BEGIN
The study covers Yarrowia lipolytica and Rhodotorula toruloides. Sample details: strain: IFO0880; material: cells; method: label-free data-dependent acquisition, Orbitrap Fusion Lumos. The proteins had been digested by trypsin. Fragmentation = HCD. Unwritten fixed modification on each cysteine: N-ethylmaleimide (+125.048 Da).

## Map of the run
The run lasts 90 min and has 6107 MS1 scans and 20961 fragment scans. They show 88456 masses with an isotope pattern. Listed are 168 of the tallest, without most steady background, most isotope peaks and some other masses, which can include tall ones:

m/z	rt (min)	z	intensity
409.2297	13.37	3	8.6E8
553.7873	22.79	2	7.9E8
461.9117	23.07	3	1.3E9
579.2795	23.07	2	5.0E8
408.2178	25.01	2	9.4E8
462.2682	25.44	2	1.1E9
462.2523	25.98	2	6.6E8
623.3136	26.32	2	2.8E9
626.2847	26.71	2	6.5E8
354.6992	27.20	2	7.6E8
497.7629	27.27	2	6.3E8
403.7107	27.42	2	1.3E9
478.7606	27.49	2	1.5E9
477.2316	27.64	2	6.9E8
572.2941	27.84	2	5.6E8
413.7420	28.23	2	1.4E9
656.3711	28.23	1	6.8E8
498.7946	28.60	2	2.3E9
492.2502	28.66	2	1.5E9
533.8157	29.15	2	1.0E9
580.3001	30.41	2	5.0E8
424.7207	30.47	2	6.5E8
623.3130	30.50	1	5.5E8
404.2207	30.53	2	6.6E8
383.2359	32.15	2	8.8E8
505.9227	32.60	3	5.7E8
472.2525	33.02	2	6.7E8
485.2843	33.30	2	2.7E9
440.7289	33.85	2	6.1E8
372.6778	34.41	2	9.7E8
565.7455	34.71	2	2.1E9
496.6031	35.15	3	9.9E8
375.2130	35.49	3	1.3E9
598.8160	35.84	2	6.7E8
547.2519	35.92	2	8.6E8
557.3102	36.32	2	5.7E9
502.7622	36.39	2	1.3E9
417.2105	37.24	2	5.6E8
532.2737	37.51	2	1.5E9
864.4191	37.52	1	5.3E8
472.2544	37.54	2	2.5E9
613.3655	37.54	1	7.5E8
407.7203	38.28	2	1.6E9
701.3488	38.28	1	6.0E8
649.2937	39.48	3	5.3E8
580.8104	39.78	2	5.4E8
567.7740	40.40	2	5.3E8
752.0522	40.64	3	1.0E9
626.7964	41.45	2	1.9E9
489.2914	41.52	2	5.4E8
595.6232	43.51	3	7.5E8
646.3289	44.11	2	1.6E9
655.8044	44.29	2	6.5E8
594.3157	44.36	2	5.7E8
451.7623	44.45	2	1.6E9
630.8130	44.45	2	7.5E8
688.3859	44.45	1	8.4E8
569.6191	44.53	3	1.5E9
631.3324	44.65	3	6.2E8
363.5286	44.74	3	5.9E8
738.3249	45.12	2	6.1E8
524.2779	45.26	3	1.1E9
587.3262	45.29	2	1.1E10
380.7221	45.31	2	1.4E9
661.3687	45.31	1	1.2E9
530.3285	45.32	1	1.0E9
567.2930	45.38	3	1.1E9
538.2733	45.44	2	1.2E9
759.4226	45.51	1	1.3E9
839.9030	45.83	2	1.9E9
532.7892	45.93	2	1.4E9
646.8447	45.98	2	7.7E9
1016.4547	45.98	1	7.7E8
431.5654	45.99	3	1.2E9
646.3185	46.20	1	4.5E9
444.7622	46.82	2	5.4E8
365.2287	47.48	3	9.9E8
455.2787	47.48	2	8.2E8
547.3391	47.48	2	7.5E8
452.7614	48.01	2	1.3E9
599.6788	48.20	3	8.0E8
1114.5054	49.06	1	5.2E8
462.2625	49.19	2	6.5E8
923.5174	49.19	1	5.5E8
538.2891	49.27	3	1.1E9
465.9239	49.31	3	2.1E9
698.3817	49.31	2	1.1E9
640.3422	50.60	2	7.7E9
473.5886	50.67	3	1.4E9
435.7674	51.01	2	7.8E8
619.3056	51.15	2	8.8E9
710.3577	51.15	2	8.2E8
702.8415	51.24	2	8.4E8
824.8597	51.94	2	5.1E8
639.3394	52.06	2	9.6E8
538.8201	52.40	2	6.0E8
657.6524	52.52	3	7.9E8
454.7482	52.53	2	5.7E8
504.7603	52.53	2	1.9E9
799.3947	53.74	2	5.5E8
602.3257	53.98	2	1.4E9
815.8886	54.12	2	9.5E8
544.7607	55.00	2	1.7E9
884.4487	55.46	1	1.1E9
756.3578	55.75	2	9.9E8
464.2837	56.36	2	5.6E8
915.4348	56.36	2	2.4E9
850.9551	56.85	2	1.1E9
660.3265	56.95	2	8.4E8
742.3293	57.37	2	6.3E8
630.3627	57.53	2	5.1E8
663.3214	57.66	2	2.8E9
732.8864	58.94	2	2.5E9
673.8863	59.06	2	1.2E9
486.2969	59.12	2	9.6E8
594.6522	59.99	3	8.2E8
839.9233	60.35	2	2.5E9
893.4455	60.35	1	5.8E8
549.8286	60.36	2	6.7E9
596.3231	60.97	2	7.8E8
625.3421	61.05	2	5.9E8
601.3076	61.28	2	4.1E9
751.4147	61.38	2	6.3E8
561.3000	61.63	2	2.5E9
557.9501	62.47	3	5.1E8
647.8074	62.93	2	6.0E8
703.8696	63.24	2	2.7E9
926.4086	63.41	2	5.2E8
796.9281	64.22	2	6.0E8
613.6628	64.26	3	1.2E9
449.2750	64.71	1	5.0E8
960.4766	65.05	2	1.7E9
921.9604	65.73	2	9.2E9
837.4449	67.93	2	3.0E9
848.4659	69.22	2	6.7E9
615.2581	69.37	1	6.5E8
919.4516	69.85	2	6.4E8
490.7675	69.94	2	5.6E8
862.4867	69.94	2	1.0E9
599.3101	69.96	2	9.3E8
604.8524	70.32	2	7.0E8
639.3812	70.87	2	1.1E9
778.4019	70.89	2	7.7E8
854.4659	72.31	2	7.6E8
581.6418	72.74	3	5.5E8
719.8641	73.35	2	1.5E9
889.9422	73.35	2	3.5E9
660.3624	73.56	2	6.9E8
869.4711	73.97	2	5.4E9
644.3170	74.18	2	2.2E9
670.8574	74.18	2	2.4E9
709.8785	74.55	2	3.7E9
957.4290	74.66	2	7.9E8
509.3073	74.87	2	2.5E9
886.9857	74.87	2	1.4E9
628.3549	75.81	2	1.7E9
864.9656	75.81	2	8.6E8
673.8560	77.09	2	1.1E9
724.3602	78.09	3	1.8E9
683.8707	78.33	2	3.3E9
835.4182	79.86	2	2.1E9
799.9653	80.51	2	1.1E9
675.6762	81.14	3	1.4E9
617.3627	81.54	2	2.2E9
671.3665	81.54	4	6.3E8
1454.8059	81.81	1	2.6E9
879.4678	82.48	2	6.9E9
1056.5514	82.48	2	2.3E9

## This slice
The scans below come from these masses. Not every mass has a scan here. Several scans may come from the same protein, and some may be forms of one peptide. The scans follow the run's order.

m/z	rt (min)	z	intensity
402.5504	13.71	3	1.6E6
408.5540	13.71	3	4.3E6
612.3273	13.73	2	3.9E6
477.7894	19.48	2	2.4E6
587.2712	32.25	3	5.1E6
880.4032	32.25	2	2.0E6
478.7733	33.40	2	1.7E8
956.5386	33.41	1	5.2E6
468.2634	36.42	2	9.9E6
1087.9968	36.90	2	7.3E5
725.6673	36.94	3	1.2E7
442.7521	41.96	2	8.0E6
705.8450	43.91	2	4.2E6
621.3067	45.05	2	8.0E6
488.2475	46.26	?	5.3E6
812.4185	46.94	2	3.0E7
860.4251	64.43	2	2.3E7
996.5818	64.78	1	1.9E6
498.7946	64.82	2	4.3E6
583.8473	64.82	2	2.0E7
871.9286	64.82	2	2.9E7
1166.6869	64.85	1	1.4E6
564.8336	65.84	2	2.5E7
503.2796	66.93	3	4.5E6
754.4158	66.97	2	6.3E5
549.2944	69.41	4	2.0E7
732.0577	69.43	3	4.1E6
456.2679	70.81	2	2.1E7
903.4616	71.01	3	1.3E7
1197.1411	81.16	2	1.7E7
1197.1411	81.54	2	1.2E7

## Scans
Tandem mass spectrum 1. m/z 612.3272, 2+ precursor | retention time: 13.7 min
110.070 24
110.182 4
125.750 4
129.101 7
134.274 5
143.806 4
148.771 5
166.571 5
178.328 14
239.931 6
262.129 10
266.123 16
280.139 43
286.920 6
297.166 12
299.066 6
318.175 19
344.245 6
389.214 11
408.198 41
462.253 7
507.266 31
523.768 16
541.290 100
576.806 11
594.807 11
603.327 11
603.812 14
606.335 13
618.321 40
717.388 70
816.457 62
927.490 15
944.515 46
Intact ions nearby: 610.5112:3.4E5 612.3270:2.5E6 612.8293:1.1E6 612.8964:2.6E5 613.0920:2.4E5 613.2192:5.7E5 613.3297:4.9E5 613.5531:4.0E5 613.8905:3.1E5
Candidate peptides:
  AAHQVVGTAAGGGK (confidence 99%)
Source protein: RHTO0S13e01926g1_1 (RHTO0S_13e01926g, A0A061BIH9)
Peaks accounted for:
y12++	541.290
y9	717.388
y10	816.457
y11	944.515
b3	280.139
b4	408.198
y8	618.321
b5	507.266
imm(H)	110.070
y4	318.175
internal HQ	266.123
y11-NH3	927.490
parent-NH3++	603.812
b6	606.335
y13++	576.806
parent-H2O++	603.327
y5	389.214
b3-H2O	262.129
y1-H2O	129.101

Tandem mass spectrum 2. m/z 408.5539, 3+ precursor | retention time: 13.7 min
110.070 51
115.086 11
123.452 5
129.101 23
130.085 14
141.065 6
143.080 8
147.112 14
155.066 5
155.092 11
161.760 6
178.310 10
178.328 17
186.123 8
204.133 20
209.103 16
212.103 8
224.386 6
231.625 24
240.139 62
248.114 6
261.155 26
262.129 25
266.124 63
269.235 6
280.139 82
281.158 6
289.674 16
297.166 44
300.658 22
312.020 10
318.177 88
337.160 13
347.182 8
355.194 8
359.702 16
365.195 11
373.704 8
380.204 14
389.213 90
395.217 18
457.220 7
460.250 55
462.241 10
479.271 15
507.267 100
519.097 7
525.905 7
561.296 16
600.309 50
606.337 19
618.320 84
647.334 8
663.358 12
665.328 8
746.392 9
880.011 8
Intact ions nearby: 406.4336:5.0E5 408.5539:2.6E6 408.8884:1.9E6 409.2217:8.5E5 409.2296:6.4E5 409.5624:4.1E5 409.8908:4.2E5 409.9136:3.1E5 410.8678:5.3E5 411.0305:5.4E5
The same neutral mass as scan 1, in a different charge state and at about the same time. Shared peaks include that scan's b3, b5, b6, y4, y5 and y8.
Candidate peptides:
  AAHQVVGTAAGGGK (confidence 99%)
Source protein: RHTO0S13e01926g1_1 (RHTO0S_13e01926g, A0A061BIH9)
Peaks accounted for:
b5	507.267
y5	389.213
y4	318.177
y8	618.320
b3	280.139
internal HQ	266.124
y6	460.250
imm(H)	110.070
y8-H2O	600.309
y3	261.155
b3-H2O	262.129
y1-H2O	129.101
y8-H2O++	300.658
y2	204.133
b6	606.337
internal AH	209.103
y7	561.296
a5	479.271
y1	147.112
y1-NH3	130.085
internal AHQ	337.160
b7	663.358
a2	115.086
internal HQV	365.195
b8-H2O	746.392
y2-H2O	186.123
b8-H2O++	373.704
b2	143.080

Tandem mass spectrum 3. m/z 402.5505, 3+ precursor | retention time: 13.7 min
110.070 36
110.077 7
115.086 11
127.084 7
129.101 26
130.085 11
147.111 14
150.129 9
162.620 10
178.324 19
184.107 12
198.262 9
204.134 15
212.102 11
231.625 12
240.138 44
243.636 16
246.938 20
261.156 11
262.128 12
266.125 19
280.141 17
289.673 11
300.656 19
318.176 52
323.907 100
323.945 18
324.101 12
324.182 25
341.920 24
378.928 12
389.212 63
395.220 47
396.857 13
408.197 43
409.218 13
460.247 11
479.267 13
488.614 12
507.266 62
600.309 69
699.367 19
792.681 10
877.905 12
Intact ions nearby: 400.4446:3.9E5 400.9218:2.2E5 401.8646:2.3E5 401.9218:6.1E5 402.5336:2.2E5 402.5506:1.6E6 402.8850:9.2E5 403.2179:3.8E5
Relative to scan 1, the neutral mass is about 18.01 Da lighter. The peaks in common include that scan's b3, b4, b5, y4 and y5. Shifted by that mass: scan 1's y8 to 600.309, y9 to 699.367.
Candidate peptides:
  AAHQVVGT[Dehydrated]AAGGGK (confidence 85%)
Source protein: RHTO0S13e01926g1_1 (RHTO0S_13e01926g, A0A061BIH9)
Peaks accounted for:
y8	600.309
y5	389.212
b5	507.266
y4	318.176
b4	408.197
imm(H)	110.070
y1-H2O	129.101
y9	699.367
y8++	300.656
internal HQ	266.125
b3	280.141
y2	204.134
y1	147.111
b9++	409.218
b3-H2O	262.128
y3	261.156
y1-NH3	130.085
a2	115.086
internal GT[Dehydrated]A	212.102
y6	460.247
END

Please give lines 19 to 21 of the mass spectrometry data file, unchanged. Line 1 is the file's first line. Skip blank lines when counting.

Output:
572.2941	27.84	2	5.6E8
413.7420	28.23	2	1.4E9
656.3711	28.23	1	6.8E8